Bryon Champ, 21, and Tabari Young, 22, allegedly opened fire at a basketball court at Cornell Square Park on Thursday night. One of them was armed with an AK-47 assault weapon, police say. The other allegedly had a .22 caliber revolver. Officials said there are conflicting statements from the defendants on who had which gun.
"Defendant Champ and Tabari Young shot at the 13 people in the park, striking all of them," John Dillon, assistant Cook County state's attorney, said. The youngest victim, 3-year-old Deonta Howard, is in good condition at a local hospital. He had plastic surgery after a bullet tore through his ear and came out his jaw. His family released a new picture of the boy on Tuesday.
Police say the assault-style gun was supplied by Kewane Gatewood, 20, police said, and Brad Jett, 22, acted as lookout. The assault weapon has not been located, but police say cartridges were found at the scene.
All four men face three counts of attempted murder and aggravated battery with a weapon.
"Additional charges will be following. That was just a charging instrument to get these individuals into custody and the proceedings started," Chicago Police Superintendent Garry McCarthy said.
Jett's family appeared in court on Tuesday. His attorney asked for a mental evaluation.
Supt. McCarthy said these arrests were the result of officers who work at a local high school and the community. "I want to acknowledge the uniform officers, the sergeant and two police officers from the ninth district actually generated some of the intelligence, based upon street level police work. This is a good example of what we refer to as community policing."
McCarthy said motivation behind the Back of the Yards shooting was retaliation, stemming from an unreported, gang-related shooting the week before in which Champ was injured.
"As a result, the retaliation took place at Cornell Park," he said. Officials said Champ had given the AK-47 to Gatewood for safe-keeping a few months ago, but then asked Gatewood to bring it back because he wanted revenge.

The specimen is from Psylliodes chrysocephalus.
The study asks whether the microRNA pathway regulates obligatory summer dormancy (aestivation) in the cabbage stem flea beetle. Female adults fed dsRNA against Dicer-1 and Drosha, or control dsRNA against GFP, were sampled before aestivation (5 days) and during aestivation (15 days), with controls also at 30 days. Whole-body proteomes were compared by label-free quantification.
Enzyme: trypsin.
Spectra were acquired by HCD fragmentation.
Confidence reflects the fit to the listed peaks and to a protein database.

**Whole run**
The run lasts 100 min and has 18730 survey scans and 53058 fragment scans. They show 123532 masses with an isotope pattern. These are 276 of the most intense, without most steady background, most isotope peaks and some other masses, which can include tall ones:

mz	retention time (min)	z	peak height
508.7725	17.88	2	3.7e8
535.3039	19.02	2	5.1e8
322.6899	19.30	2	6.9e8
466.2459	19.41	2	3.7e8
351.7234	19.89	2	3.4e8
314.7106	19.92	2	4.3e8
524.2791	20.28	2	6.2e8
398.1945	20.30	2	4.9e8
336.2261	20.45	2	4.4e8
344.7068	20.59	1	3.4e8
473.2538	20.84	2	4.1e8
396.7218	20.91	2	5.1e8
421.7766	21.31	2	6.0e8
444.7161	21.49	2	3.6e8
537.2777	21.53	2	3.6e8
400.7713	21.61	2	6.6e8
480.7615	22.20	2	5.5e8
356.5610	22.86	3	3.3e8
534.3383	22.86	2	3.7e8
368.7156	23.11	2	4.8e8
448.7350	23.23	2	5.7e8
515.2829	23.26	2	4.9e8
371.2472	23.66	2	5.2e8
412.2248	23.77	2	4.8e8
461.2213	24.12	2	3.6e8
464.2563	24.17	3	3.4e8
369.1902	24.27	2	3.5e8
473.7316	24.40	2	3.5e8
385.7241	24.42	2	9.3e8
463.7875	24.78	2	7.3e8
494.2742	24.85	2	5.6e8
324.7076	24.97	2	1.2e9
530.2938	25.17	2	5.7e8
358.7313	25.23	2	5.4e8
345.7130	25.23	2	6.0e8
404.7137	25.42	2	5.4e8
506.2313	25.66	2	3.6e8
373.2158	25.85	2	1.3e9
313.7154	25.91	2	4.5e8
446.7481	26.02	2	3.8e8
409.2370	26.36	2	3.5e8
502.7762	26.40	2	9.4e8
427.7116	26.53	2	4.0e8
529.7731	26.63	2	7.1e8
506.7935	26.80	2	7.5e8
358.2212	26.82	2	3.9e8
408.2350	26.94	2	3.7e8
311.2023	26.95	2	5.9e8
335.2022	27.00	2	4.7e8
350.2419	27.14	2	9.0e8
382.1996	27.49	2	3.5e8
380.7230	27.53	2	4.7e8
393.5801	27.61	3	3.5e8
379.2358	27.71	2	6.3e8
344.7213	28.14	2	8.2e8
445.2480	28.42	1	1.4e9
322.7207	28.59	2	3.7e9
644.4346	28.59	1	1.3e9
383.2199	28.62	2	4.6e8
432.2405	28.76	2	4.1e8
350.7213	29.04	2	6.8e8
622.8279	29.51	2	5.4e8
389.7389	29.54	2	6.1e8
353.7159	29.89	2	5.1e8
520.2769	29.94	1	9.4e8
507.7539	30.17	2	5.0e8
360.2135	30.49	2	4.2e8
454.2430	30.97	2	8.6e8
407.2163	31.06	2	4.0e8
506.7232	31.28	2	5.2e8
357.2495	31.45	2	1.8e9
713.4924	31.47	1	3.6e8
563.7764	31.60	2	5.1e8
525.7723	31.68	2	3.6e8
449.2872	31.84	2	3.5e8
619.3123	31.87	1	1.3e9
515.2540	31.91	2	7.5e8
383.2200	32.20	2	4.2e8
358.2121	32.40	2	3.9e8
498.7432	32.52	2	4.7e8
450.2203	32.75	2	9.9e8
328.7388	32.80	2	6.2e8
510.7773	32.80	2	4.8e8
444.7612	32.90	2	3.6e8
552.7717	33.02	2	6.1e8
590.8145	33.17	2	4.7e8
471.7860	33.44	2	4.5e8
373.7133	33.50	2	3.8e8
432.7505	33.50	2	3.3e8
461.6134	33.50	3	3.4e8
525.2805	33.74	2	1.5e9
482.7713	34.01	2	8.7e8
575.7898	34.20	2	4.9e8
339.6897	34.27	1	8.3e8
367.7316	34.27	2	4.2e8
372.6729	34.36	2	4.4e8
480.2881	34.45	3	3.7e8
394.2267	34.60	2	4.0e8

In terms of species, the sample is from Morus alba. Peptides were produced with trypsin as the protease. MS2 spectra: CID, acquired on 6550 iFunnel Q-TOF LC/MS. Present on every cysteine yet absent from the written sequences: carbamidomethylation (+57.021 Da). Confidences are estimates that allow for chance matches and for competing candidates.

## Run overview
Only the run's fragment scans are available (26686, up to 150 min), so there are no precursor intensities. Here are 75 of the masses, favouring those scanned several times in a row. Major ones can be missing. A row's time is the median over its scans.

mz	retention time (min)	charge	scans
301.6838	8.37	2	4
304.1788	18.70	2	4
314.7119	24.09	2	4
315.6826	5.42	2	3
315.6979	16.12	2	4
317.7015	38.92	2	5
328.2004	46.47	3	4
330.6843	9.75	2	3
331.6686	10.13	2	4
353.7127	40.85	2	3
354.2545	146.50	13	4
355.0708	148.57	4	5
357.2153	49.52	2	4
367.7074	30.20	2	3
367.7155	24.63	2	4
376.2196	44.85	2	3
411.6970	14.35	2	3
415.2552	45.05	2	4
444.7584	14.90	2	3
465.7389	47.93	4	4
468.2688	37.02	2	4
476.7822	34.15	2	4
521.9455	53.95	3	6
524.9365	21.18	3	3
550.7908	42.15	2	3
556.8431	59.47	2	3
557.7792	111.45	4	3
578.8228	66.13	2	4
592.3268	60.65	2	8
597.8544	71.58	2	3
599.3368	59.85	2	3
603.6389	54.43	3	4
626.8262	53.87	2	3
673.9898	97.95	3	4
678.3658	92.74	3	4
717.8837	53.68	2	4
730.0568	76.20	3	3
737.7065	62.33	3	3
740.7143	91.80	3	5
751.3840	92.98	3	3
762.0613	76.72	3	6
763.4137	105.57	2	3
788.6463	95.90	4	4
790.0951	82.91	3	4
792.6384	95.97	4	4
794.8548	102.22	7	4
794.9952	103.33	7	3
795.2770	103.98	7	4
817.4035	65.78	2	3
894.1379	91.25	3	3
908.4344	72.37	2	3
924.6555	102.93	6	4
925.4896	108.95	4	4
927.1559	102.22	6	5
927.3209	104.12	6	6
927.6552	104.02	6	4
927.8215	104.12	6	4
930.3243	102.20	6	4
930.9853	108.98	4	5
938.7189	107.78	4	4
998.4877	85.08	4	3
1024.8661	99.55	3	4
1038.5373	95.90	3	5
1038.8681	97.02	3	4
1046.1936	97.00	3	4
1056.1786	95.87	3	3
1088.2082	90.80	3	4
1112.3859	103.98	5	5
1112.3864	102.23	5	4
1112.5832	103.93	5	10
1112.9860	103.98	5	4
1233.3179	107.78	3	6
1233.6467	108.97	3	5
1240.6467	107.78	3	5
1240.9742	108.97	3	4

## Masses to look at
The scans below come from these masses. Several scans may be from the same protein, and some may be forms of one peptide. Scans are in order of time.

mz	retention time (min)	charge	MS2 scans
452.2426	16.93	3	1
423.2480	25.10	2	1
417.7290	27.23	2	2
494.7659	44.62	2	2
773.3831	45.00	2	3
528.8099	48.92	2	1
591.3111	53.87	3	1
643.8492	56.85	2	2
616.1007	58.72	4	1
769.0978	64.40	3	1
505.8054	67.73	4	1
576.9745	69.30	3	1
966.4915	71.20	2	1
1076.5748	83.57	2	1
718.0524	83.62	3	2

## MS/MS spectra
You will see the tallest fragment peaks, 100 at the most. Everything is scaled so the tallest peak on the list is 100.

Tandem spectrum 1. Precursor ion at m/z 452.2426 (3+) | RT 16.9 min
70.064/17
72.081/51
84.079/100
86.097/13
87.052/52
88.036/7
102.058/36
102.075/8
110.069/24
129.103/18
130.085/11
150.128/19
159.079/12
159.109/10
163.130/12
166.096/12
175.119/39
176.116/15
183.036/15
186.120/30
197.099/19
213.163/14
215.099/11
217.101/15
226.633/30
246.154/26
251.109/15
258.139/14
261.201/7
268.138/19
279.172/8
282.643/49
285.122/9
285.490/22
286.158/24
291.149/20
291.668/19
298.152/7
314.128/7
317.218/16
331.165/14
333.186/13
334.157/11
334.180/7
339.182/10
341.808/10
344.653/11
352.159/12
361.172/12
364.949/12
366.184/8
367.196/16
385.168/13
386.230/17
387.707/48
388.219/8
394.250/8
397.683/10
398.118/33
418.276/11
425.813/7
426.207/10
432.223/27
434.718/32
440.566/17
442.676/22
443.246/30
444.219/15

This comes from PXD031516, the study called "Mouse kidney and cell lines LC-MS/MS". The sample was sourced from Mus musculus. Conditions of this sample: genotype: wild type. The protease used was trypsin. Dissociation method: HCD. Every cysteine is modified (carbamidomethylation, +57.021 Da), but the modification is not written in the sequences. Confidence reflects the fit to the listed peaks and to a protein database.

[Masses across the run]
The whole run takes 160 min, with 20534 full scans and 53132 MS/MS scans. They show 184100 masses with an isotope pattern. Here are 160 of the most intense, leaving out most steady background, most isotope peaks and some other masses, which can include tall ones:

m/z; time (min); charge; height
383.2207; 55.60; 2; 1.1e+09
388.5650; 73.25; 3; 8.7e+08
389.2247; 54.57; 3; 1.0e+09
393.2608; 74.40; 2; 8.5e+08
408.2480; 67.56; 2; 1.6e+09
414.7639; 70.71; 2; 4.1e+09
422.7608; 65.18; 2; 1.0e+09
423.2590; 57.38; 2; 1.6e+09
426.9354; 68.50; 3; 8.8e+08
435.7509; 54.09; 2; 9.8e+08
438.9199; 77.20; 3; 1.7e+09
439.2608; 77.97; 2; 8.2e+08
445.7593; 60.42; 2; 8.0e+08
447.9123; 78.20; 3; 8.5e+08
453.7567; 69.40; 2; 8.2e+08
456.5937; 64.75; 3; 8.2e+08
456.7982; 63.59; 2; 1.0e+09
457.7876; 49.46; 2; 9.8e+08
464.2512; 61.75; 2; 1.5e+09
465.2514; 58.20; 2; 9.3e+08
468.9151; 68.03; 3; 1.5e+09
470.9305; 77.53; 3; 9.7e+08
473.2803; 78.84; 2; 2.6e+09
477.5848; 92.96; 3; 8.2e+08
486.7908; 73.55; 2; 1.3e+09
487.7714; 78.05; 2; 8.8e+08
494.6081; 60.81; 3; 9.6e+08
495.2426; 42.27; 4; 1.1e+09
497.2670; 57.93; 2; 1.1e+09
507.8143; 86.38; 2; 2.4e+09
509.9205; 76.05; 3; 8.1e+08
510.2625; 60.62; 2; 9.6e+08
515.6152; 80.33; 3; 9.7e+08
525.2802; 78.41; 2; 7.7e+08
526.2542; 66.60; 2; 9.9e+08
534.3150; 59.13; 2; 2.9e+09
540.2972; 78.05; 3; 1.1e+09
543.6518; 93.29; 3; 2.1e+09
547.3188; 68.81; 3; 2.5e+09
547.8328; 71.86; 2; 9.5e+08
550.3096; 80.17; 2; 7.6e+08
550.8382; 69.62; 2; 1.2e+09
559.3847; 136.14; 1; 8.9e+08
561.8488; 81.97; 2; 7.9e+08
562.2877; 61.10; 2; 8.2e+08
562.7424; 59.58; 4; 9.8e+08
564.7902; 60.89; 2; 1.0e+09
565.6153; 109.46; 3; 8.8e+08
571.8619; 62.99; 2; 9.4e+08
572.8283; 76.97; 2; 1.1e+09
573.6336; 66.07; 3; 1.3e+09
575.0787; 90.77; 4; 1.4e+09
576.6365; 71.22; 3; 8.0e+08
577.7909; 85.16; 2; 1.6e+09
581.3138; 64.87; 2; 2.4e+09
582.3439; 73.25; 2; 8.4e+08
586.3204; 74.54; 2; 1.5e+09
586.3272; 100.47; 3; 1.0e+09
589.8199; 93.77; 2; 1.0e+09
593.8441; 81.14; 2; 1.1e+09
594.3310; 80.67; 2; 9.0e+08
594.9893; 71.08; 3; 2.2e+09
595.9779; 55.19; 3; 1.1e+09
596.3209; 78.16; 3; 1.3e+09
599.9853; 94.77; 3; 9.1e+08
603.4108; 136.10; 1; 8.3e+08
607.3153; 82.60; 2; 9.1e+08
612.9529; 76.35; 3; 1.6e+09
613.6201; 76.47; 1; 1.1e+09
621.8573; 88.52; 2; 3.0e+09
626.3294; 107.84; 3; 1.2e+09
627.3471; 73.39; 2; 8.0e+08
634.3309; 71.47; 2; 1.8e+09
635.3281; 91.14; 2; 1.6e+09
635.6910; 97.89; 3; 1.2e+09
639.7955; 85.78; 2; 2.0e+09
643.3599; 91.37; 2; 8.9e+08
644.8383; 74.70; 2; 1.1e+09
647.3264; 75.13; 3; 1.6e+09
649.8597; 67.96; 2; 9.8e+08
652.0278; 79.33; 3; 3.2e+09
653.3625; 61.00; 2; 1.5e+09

McCarthy said Champ never should been on the street. In 2012 he was convicted of unlawful use of a weapon by a felon. He was sentenced to boot camp.
"If Champ is not on the street, as he should not have been, this incident does not occur," McCarthy said. He wants stiffer penalties to keep offenders behind bars, and to break the cycle of gang retaliation.
Champ and Gatewood were arrested on Monday night, and one of them was identified as a shooter. The identity of a shooter or shooters, if known to investigators is often not revealed publicly until all suspects in the crime are charged. In this case, authorities say there may be additional arrests.
McCarthy called for "real action" on "reasonable gun laws" on the state and federal level to keep assault weapons out of communities.
"Illegal guns and weapons designed for war do not belong in Chicago or any other urban center in this country," McCarthy said. "Illegal guns drive violence. Illegal guns drive murder."
On Tuesday night, the mother of three-year-old Deonta Howard, the youngest of the 13 victims in last week's shooting, says she's grateful.
"I think I'm the luckiest mother in the world," said Shamarah Legget, victim's mother.
Her son is still recovering at Mt. Sinai Hospital.
"Whoever did that, they didn't have a heart. They didn't care at all," said Niesha Brannon, shooting victim.
33-year-old Niesha Brannon says she's never seen any of the suspects before. She was walking her dog in the park when the gunfire broke out. She ran, but a bullet struck her in the back. It's still lodged near her shoulder. She is also glad the suspects are in custody.
"I hope y'all rot in jail for what you did," said Brannon.
Prosecutors say all four suspects have admitted their involvement, though they have offered conflicting versions of what happened. All are being held without bond.